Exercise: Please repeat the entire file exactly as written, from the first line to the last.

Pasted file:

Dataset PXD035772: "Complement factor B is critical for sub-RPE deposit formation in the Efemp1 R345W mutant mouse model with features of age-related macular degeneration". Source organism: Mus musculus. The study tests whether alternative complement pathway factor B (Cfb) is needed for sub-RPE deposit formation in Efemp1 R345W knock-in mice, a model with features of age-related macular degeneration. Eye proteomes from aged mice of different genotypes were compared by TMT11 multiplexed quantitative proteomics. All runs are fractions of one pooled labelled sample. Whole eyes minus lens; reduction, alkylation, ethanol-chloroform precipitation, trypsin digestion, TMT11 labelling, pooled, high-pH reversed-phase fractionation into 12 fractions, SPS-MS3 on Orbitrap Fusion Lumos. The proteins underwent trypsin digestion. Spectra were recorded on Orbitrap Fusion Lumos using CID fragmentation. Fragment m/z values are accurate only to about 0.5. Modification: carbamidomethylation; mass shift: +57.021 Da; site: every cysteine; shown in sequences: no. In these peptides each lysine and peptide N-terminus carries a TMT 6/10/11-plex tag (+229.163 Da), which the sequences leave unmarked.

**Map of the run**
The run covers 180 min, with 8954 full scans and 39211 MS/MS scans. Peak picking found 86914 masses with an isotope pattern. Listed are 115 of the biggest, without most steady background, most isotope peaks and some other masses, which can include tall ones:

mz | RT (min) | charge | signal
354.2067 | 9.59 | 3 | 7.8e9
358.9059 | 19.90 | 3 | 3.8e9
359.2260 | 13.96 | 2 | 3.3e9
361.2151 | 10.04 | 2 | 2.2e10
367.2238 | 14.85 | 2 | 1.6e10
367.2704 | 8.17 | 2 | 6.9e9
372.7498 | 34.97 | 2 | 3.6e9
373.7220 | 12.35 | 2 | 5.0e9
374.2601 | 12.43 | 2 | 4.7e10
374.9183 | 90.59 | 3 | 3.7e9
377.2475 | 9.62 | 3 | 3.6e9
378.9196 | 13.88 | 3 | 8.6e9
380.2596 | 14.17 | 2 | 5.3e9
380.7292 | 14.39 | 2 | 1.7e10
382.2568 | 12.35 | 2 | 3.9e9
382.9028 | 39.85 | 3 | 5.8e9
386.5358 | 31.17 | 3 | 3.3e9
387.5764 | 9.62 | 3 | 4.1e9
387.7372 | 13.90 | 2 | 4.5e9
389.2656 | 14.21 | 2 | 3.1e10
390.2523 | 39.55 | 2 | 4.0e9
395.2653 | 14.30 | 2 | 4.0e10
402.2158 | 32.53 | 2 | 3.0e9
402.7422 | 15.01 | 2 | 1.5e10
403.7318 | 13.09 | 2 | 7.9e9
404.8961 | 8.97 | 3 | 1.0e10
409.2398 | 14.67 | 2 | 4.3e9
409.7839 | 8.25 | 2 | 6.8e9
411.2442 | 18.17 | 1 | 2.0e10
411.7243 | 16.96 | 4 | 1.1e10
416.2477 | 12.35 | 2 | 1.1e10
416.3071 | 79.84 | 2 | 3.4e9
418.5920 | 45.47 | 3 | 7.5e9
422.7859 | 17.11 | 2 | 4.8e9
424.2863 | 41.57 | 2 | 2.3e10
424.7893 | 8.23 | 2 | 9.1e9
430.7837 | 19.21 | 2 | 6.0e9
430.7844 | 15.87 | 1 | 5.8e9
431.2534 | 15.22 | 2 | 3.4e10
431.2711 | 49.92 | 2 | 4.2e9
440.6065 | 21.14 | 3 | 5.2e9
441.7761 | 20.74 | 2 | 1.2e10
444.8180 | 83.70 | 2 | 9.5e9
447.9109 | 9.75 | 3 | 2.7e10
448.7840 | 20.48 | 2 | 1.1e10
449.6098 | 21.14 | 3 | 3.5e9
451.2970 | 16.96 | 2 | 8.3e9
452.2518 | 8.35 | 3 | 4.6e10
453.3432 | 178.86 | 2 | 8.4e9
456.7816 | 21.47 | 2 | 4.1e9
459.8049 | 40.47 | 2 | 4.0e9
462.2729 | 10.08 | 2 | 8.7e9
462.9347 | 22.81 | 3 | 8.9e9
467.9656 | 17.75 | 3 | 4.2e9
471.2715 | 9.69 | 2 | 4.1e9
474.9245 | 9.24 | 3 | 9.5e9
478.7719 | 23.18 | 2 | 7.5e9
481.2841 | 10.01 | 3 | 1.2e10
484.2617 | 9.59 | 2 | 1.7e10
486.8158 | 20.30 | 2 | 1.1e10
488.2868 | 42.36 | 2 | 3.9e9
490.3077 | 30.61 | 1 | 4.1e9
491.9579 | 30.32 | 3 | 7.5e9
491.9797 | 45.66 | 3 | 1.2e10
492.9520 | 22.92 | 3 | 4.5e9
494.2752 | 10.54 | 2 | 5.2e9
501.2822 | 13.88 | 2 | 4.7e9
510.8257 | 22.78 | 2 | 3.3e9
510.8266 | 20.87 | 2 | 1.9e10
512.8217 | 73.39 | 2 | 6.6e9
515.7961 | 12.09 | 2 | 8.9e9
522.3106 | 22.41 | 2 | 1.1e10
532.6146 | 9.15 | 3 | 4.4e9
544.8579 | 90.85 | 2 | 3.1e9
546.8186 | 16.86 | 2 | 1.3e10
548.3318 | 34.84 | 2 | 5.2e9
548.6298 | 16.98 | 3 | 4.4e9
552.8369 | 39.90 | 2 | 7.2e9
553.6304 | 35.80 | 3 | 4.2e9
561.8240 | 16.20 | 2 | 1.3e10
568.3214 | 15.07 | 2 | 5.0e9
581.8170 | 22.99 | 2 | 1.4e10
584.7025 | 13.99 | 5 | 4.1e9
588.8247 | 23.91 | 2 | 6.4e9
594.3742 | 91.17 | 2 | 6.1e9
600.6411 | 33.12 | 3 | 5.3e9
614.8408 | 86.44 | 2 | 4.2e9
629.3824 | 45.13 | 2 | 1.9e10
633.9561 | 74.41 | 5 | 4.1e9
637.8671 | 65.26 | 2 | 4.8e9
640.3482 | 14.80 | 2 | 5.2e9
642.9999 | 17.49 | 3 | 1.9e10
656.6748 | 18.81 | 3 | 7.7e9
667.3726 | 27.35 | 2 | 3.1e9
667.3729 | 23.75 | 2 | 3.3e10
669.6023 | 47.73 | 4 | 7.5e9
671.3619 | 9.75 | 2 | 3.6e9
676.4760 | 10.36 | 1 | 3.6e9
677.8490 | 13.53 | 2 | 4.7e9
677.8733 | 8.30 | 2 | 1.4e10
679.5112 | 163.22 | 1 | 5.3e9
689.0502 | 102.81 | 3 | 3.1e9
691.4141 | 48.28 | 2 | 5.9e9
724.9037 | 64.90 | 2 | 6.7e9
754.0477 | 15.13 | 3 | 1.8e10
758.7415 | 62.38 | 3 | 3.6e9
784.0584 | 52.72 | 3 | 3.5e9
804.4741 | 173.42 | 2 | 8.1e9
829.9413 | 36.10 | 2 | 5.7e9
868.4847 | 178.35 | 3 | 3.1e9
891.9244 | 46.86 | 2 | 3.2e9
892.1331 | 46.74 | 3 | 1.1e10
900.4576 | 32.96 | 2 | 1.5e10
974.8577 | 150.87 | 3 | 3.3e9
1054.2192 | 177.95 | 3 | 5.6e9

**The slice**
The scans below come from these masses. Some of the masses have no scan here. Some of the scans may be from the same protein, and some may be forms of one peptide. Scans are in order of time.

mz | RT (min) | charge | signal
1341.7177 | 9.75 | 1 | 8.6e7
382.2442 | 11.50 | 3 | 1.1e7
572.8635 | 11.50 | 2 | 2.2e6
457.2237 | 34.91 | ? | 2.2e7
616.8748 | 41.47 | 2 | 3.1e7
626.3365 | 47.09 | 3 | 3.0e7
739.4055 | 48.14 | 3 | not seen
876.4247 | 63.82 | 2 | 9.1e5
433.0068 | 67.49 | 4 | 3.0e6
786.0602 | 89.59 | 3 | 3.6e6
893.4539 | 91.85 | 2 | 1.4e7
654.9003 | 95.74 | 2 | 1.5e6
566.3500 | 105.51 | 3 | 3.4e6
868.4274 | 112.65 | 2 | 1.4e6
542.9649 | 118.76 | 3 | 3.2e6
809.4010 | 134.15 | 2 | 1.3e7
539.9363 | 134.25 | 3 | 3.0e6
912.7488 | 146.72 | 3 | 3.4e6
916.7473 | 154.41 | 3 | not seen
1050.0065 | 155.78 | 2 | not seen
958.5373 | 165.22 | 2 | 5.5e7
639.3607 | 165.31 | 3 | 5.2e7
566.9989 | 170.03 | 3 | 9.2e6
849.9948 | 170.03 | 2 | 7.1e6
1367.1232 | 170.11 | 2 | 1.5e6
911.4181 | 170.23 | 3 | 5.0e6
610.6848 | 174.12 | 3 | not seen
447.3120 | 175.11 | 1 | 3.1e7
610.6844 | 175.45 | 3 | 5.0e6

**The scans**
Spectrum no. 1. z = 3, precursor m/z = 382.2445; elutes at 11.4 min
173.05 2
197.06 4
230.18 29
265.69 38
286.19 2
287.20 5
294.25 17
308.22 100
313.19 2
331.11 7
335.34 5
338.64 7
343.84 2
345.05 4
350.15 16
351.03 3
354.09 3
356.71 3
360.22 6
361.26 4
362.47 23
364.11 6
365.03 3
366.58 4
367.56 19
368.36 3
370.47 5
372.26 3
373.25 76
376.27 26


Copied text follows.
Dataset PXD035772: "Complement factor B is critical for sub-RPE deposit formation in the Efemp1 R345W mutant mouse model with features of age-related macular degeneration". Source organism: Mus musculus. The study tests whether alternative complement pathway factor B (Cfb) is needed for sub-RPE deposit formation in Efemp1 R345W knock-in mice, a model with features of age-related macular degeneration. Eye proteomes from aged mice of different genotypes were compared by TMT11 multiplexed quantitative proteomics. All runs are fractions of one pooled labelled sample. Whole eyes minus lens; reduction, alkylation, ethanol-chloroform precipitation, trypsin digestion, TMT11 labelling, pooled, high-pH reversed-phase fractionation into 12 fractions, SPS-MS3 on Orbitrap Fusion Lumos. The proteins underwent trypsin digestion. Spectra were recorded on Orbitrap Fusion Lumos using CID fragmentation. Fragment m/z values are accurate only to about 0.5. Modification: carbamidomethylation; mass shift: +57.021 Da; site: every cysteine; shown in sequences: no. In these peptides each lysine and peptide N-terminus carries a TMT 6/10/11-plex tag (+229.163 Da), which the sequences leave unmarked.

**Map of the run**
The run covers 180 min, with 8954 full scans and 39211 MS/MS scans. Peak picking found 86914 masses with an isotope pattern. Listed are 115 of the biggest, without most steady background, most isotope peaks and some other masses, which can include tall ones:

mz | RT (min) | charge | signal
354.2067 | 9.59 | 3 | 7.8e9
358.9059 | 19.90 | 3 | 3.8e9
359.2260 | 13.96 | 2 | 3.3e9
361.2151 | 10.04 | 2 | 2.2e10
367.2238 | 14.85 | 2 | 1.6e10
367.2704 | 8.17 | 2 | 6.9e9
372.7498 | 34.97 | 2 | 3.6e9
373.7220 | 12.35 | 2 | 5.0e9
374.2601 | 12.43 | 2 | 4.7e10
374.9183 | 90.59 | 3 | 3.7e9
377.2475 | 9.62 | 3 | 3.6e9
378.9196 | 13.88 | 3 | 8.6e9
380.2596 | 14.17 | 2 | 5.3e9
380.7292 | 14.39 | 2 | 1.7e10
382.2568 | 12.35 | 2 | 3.9e9
382.9028 | 39.85 | 3 | 5.8e9
386.5358 | 31.17 | 3 | 3.3e9
387.5764 | 9.62 | 3 | 4.1e9
387.7372 | 13.90 | 2 | 4.5e9
389.2656 | 14.21 | 2 | 3.1e10
390.2523 | 39.55 | 2 | 4.0e9
395.2653 | 14.30 | 2 | 4.0e10
402.2158 | 32.53 | 2 | 3.0e9
402.7422 | 15.01 | 2 | 1.5e10
403.7318 | 13.09 | 2 | 7.9e9
404.8961 | 8.97 | 3 | 1.0e10
409.2398 | 14.67 | 2 | 4.3e9
409.7839 | 8.25 | 2 | 6.8e9
411.2442 | 18.17 | 1 | 2.0e10
411.7243 | 16.96 | 4 | 1.1e10
416.2477 | 12.35 | 2 | 1.1e10
416.3071 | 79.84 | 2 | 3.4e9
418.5920 | 45.47 | 3 | 7.5e9
422.7859 | 17.11 | 2 | 4.8e9
424.2863 | 41.57 | 2 | 2.3e10
424.7893 | 8.23 | 2 | 9.1e9
430.7837 | 19.21 | 2 | 6.0e9
430.7844 | 15.87 | 1 | 5.8e9
431.2534 | 15.22 | 2 | 3.4e10
431.2711 | 49.92 | 2 | 4.2e9
440.6065 | 21.14 | 3 | 5.2e9
441.7761 | 20.74 | 2 | 1.2e10
444.8180 | 83.70 | 2 | 9.5e9
447.9109 | 9.75 | 3 | 2.7e10
448.7840 | 20.48 | 2 | 1.1e10
449.6098 | 21.14 | 3 | 3.5e9
451.2970 | 16.96 | 2 | 8.3e9
452.2518 | 8.35 | 3 | 4.6e10
453.3432 | 178.86 | 2 | 8.4e9
456.7816 | 21.47 | 2 | 4.1e9
459.8049 | 40.47 | 2 | 4.0e9
462.2729 | 10.08 | 2 | 8.7e9
462.9347 | 22.81 | 3 | 8.9e9
467.9656 | 17.75 | 3 | 4.2e9
471.2715 | 9.69 | 2 | 4.1e9
474.9245 | 9.24 | 3 | 9.5e9
478.7719 | 23.18 | 2 | 7.5e9
481.2841 | 10.01 | 3 | 1.2e10
484.2617 | 9.59 | 2 | 1.7e10
486.8158 | 20.30 | 2 | 1.1e10
488.2868 | 42.36 | 2 | 3.9e9
490.3077 | 30.61 | 1 | 4.1e9
491.9579 | 30.32 | 3 | 7.5e9
491.9797 | 45.66 | 3 | 1.2e10
492.9520 | 22.92 | 3 | 4.5e9
494.2752 | 10.54 | 2 | 5.2e9
501.2822 | 13.88 | 2 | 4.7e9
510.8257 | 22.78 | 2 | 3.3e9
510.8266 | 20.87 | 2 | 1.9e10
512.8217 | 73.39 | 2 | 6.6e9
515.7961 | 12.09 | 2 | 8.9e9
522.3106 | 22.41 | 2 | 1.1e10
532.6146 | 9.15 | 3 | 4.4e9
544.8579 | 90.85 | 2 | 3.1e9
546.8186 | 16.86 | 2 | 1.3e10
548.3318 | 34.84 | 2 | 5.2e9
548.6298 | 16.98 | 3 | 4.4e9
552.8369 | 39.90 | 2 | 7.2e9
553.6304 | 35.80 | 3 | 4.2e9
561.8240 | 16.20 | 2 | 1.3e10
568.3214 | 15.07 | 2 | 5.0e9
581.8170 | 22.99 | 2 | 1.4e10
584.7025 | 13.99 | 5 | 4.1e9
588.8247 | 23.91 | 2 | 6.4e9
594.3742 | 91.17 | 2 | 6.1e9
600.6411 | 33.12 | 3 | 5.3e9
614.8408 | 86.44 | 2 | 4.2e9
629.3824 | 45.13 | 2 | 1.9e10
633.9561 | 74.41 | 5 | 4.1e9
637.8671 | 65.26 | 2 | 4.8e9
640.3482 | 14.80 | 2 | 5.2e9
642.9999 | 17.49 | 3 | 1.9e10
656.6748 | 18.81 | 3 | 7.7e9
667.3726 | 27.35 | 2 | 3.1e9
667.3729 | 23.75 | 2 | 3.3e10
669.6023 | 47.73 | 4 | 7.5e9
671.3619 | 9.75 | 2 | 3.6e9
676.4760 | 10.36 | 1 | 3.6e9
677.8490 | 13.53 | 2 | 4.7e9
677.8733 | 8.30 | 2 | 1.4e10
679.5112 | 163.22 | 1 | 5.3e9
689.0502 | 102.81 | 3 | 3.1e9
691.4141 | 48.28 | 2 | 5.9e9
724.9037 | 64.90 | 2 | 6.7e9
754.0477 | 15.13 | 3 | 1.8e10
758.7415 | 62.38 | 3 | 3.6e9
784.0584 | 52.72 | 3 | 3.5e9
804.4741 | 173.42 | 2 | 8.1e9
829.9413 | 36.10 | 2 | 5.7e9
868.4847 | 178.35 | 3 | 3.1e9
891.9244 | 46.86 | 2 | 3.2e9
892.1331 | 46.74 | 3 | 1.1e10
900.4576 | 32.96 | 2 | 1.5e10
974.8577 | 150.87 | 3 | 3.3e9
1054.2192 | 177.95 | 3 | 5.6e9

**The slice**
The scans below come from these masses. Some of the masses have no scan here. Some of the scans may be from the same protein, and some may be forms of one peptide. Scans are in order of time.

mz | RT (min) | charge | signal
1341.7177 | 9.75 | 1 | 8.6e7
382.2442 | 11.50 | 3 | 1.1e7
572.8635 | 11.50 | 2 | 2.2e6
457.2237 | 34.91 | ? | 2.2e7
616.8748 | 41.47 | 2 | 3.1e7
626.3365 | 47.09 | 3 | 3.0e7
739.4055 | 48.14 | 3 | not seen
876.4247 | 63.82 | 2 | 9.1e5
433.0068 | 67.49 | 4 | 3.0e6
786.0602 | 89.59 | 3 | 3.6e6
893.4539 | 91.85 | 2 | 1.4e7
654.9003 | 95.74 | 2 | 1.5e6
566.3500 | 105.51 | 3 | 3.4e6
868.4274 | 112.65 | 2 | 1.4e6
542.9649 | 118.76 | 3 | 3.2e6
809.4010 | 134.15 | 2 | 1.3e7
539.9363 | 134.25 | 3 | 3.0e6
912.7488 | 146.72 | 3 | 3.4e6
916.7473 | 154.41 | 3 | not seen
1050.0065 | 155.78 | 2 | not seen
958.5373 | 165.22 | 2 | 5.5e7
639.3607 | 165.31 | 3 | 5.2e7
566.9989 | 170.03 | 3 | 9.2e6
849.9948 | 170.03 | 2 | 7.1e6
1367.1232 | 170.11 | 2 | 1.5e6
911.4181 | 170.23 | 3 | 5.0e6
610.6848 | 174.12 | 3 | not seen
447.3120 | 175.11 | 1 | 3.1e7
610.6844 | 175.45 | 3 | 5.0e6

**The scans**
Spectrum no. 1. z = 3, precursor m/z = 382.2445; elutes at 11.4 min
173.05 2
197.06 4
230.18 29
265.69 38
286.19 2
287.20 5
294.25 17
308.22 100
313.19 2
331.11 7
335.34 5
338.64 7
343.84 2
345.05 4
350.15 16
351.03 3
354.09 3
356.71 3
360.22 6
361.26 4
362.47 23
364.11 6
365.03 3
366.58 4
367.56 19
368.36 3
370.47 5
372.26 3
373.25 76
376.27 26